With the passing of iconic jazz pianist and composer Dave Brubeck in 2012, co-leaders of the Brubeck Brothers Quartet—drummer Dan Brubeck and brother bassist/trombonist Chris Brubeck—have been sharing a legacy of American jazz royalty. A new album by the quartet, scheduled for forthcoming release, celebrates their father’s most beloved music, and features bandmates Chuck Lamb (piano) and Mike DeMicco (guitar). Formed in 1998, the quartet has topped jazz radio charts for all four past album releases, and their last recording, LifeTimes (Blue Forest) was in the top seven most played jazz albums of 2012.
A 2016 JUNO Award Nominee, Canadian resident Dan Brubeck was producer/drummer for the 1993 Grammy-nominated Trio Brubeck album. He was also a performer at the 1996 Grammy Awards with an all-star line-up featuring bassist Christian McBride, trumpeter Roy Hargrove, saxophonist Joshua Redman and Dave Brubeck. And Dan’s brother Chris received a Grammy nomination in 2013 for the album Ansel Adams: America, his final collaboration with his father.
In 2009, to surprise their father on his 89th birthday, Dan performed with his musician brothers Chris, Matthew and Darius when Dave Brubeck received the Kennedy Center Honors Award. Dan has toured internationally since his teens as the leader of his own groups and was a featured soloist with the world’s most accomplished orchestras. DownBeat caught up with Dan to learn about the recording of the upcoming new Brubeck Brothers Quartet album.
You are just finishing up a new BBQ album, how did you and Chris set up the vibe for getting into the creative space for recording?
We got together and rehearsed for three days at my Dad’s house in Connecticut. We sifted through material and found the music that we felt would work best for us and then started working on arrangements. Most of the first day in the studio was spent setting up, getting sounds and then laying down a couple of takes. Then we recorded six songs per day for two more days.
Many people mentioned to us that next year will be the 60th anniversary of the State Department Jazz Ambassador tours my father did in 1958. This three-month tour was about demonstrating American freedom of expression through jazz music. We wanted to slant the new recording’s focus towards that tour since it had a strong cultural exchange and world impact.
We were inspired by Dave’s 1958 tour to focus the new recording on cultural exchange and world music influences and how those influences resonate back home in America—more important today than ever before. So we were looking at material for our new album that would reflect that tour, such as “Blue Rondo À La Turk,” that came from Turkish rhythms my Dad heard from a street drummer playing a beat in 9/8 time.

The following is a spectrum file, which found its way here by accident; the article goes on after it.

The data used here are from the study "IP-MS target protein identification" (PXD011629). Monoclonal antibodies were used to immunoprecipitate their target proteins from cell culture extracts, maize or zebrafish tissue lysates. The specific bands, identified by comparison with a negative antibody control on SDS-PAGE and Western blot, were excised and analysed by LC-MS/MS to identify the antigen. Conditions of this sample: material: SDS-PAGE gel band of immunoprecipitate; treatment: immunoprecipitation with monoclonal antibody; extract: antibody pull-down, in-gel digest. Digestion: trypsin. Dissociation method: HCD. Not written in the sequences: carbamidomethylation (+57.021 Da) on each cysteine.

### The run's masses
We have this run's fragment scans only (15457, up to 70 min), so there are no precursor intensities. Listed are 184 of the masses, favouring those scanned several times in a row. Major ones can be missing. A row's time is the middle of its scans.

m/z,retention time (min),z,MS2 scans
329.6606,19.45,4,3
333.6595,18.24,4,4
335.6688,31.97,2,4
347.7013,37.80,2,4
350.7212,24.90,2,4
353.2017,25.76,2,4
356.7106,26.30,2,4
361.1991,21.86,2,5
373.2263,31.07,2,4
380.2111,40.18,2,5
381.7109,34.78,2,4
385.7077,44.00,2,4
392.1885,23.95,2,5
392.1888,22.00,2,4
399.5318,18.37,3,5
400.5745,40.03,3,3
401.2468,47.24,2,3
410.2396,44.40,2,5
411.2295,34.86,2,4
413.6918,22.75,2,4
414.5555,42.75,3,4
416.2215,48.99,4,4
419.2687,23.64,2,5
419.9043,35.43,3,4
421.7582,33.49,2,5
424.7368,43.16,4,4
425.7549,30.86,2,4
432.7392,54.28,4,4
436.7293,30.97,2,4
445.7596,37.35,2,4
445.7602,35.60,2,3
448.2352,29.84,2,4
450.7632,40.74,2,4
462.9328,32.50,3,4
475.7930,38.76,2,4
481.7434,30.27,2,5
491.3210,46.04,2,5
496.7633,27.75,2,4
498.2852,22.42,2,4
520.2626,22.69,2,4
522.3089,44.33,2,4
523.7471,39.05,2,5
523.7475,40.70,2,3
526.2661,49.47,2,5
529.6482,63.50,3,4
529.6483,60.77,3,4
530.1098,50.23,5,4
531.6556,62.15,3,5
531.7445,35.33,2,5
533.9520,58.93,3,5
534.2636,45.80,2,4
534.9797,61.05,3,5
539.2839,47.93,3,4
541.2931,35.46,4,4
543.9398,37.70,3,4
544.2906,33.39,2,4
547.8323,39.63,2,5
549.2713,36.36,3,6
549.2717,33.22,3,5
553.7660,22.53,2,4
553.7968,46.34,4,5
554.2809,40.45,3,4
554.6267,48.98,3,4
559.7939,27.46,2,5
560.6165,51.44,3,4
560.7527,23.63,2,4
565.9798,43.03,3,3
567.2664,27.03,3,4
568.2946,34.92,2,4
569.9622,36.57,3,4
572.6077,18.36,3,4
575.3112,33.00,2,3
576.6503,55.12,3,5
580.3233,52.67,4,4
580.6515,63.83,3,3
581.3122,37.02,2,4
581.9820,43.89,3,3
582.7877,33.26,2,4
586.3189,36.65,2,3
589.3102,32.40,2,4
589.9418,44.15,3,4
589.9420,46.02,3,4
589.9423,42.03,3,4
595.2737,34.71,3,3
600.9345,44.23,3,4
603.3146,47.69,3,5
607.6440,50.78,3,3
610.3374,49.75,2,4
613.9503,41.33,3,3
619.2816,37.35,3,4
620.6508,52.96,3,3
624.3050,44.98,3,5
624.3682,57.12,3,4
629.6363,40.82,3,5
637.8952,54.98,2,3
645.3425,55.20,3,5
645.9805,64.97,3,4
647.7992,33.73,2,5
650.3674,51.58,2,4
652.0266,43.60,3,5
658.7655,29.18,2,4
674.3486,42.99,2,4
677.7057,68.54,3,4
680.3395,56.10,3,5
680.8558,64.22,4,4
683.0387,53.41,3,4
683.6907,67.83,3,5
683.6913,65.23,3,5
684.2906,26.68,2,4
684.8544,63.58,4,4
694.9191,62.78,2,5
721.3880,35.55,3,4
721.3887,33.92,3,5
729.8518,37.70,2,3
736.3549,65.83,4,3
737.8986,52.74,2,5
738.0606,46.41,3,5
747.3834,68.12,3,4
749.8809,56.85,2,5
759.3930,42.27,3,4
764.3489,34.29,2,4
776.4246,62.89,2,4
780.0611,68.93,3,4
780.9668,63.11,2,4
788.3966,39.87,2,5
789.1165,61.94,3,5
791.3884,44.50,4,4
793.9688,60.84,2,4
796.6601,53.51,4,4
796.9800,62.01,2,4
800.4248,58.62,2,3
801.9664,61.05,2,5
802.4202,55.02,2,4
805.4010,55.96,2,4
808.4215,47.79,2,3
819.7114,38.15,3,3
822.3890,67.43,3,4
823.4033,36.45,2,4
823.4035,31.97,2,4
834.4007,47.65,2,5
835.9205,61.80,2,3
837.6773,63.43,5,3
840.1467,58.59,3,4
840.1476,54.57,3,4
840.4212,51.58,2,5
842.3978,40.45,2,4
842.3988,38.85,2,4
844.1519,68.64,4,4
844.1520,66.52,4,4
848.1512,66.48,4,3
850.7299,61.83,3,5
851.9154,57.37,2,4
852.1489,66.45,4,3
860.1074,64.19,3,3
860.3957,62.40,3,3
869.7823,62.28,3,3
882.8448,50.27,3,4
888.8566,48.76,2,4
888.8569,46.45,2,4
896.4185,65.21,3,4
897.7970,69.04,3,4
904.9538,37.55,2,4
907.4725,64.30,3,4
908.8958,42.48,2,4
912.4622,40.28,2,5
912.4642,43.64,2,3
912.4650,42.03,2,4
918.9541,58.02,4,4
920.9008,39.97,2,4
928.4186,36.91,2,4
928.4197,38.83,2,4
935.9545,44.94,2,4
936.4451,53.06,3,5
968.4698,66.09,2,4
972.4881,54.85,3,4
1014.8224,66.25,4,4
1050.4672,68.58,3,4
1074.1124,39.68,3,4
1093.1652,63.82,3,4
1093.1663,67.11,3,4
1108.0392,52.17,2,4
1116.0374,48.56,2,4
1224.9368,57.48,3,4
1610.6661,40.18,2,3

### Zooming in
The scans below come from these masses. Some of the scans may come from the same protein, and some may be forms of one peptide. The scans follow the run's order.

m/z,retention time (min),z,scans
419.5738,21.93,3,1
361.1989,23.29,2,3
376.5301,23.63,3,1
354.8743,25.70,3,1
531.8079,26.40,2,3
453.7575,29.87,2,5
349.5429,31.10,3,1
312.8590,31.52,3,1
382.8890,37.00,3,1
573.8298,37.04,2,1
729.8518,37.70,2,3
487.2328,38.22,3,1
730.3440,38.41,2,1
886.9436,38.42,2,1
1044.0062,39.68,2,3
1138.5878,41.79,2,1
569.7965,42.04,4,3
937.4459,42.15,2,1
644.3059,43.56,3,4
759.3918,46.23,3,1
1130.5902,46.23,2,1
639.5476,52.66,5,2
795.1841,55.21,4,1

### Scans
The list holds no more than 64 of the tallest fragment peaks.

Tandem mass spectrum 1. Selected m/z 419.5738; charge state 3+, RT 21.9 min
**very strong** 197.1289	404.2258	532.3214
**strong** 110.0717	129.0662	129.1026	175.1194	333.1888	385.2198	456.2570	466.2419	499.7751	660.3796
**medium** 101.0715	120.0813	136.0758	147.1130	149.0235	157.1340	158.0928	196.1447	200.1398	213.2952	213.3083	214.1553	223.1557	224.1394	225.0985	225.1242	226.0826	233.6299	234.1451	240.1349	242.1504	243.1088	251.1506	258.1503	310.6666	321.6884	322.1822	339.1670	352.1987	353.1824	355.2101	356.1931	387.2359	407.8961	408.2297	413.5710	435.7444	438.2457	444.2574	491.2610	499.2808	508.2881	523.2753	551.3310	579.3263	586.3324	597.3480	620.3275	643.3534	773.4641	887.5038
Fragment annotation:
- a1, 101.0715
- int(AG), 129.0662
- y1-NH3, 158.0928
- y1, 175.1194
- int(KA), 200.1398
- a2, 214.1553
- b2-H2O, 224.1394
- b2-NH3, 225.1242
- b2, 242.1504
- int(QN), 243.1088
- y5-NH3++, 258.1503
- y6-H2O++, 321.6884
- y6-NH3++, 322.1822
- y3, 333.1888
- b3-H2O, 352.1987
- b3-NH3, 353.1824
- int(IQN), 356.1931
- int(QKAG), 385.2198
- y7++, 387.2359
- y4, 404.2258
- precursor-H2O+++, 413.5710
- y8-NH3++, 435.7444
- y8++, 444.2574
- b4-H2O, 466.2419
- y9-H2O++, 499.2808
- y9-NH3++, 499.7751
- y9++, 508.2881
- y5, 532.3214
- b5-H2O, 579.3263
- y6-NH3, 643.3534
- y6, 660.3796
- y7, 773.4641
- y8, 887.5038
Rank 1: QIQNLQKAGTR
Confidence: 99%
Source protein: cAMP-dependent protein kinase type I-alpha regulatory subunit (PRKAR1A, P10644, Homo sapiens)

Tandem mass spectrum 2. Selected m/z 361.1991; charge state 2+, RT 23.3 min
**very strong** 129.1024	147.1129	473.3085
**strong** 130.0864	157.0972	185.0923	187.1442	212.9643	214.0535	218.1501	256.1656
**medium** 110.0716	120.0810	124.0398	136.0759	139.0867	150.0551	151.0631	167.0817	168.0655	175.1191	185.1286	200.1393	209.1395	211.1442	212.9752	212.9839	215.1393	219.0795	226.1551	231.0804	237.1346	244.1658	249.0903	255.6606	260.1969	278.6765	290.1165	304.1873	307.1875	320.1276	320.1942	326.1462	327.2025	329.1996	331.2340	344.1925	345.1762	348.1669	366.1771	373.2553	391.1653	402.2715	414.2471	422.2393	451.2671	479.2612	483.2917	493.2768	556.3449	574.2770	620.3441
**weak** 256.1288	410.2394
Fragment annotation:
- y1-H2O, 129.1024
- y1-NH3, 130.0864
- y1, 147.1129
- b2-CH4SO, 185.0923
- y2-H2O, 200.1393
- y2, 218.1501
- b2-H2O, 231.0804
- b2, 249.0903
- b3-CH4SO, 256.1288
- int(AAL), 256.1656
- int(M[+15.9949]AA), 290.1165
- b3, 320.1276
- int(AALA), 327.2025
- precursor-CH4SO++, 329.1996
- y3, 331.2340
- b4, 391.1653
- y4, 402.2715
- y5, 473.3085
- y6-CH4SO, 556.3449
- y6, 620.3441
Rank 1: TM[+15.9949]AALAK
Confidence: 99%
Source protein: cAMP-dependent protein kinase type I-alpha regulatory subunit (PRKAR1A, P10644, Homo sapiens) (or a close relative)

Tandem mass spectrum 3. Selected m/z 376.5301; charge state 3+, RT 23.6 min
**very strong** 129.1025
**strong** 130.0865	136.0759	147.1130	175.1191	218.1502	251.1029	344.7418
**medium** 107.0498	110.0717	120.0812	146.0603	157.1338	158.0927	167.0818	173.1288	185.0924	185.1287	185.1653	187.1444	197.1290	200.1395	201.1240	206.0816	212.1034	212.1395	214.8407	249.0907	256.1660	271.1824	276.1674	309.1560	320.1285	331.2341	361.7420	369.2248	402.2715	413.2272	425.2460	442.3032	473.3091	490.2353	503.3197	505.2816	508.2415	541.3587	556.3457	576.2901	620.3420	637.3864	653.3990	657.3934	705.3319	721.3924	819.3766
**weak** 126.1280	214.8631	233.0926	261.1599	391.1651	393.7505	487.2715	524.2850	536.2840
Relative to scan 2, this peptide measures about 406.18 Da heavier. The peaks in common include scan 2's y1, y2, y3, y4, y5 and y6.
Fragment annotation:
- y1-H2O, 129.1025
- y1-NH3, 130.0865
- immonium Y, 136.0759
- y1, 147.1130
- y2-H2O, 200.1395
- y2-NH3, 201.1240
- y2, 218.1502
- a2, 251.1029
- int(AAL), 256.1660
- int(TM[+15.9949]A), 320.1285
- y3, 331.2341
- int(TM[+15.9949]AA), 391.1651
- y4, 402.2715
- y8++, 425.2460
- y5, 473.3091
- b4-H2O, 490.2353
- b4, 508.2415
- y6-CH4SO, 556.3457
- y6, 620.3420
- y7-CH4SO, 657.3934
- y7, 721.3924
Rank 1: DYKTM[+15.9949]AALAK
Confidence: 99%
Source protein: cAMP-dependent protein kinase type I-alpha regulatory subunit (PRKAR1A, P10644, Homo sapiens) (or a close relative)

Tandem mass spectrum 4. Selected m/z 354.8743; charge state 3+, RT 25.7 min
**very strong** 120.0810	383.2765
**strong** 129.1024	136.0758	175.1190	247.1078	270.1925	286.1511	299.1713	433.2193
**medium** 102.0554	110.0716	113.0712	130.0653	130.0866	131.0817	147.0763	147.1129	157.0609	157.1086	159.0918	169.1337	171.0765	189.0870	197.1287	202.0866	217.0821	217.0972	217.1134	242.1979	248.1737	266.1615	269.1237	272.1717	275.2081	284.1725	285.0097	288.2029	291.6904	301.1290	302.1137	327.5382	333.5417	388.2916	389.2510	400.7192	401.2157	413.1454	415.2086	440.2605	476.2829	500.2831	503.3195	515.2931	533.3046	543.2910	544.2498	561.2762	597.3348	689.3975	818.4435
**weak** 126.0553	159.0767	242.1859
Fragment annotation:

On this new album, we are playing instrumentals with some original compositions and some tunes by Dave. It’s a combination of contributions from everyone. Typically, we’ll play something and someone will chime in ... “Wait, what was that? Play that back, that’s great! Let’s incorporate that.”
What makes each band member integral to the recording?
Pianist Chuck Lamb is a super creative improviser and you never know where he is going to go. Mike DeMicco is an extremely talented guitar player who can play in any direction. Chris is one of the rare electric bass players who sounds like an acoustic bass player. He plays with those same sensibilities. He is also a soulful trombonist. We grew up listening to all sorts of jazz, as well as Jimi Hendrix, funk groups and all of that. All of us have those influences and we throw it all into what we do.
How did you approach getting a good take?
Every take can be very different, where you are trying various things. We are constantly experimenting with arrangements; we then solidify our approach and try to capture these fresh ideas in the studio. We play live and trust our amazing producer and engineer, Scott Petito. We have been working with Scott for years and we value his opinions.
Were there special tips that you learned from your father?
My Dad studied with French composer Darius Milhaud. Milhaud told my Dad that you can inspire yourself by drawing from other cultures. Dave really kept his ears wide open on that State Department tour. It is part of what led him to explore odd time signatures. This innovation became second nature to him, and later to us.
Will you tour behind this album?
We are lining up gigs for 2018.
Do you have an album name yet? Plans for additional recordings?
An album name is still in the works. Soon we will be back in the studio choosing the best takes. It’s going to be at least six months before the album comes out. For years we just did our own tunes and did not play Dave’s. Now that he is gone there is a sense of really wanting to keep the essence of his music alive.
What are your closing thoughts on your new album?
I’m optimistic about the record and the future of the band itself. I feel like good things will come from this album. My feeling is that this will be a good sequel to LifeTimes. We are looking forward to playing this material live and are hoping that everyone will come out and hear us perform the tunes from the new recording. DB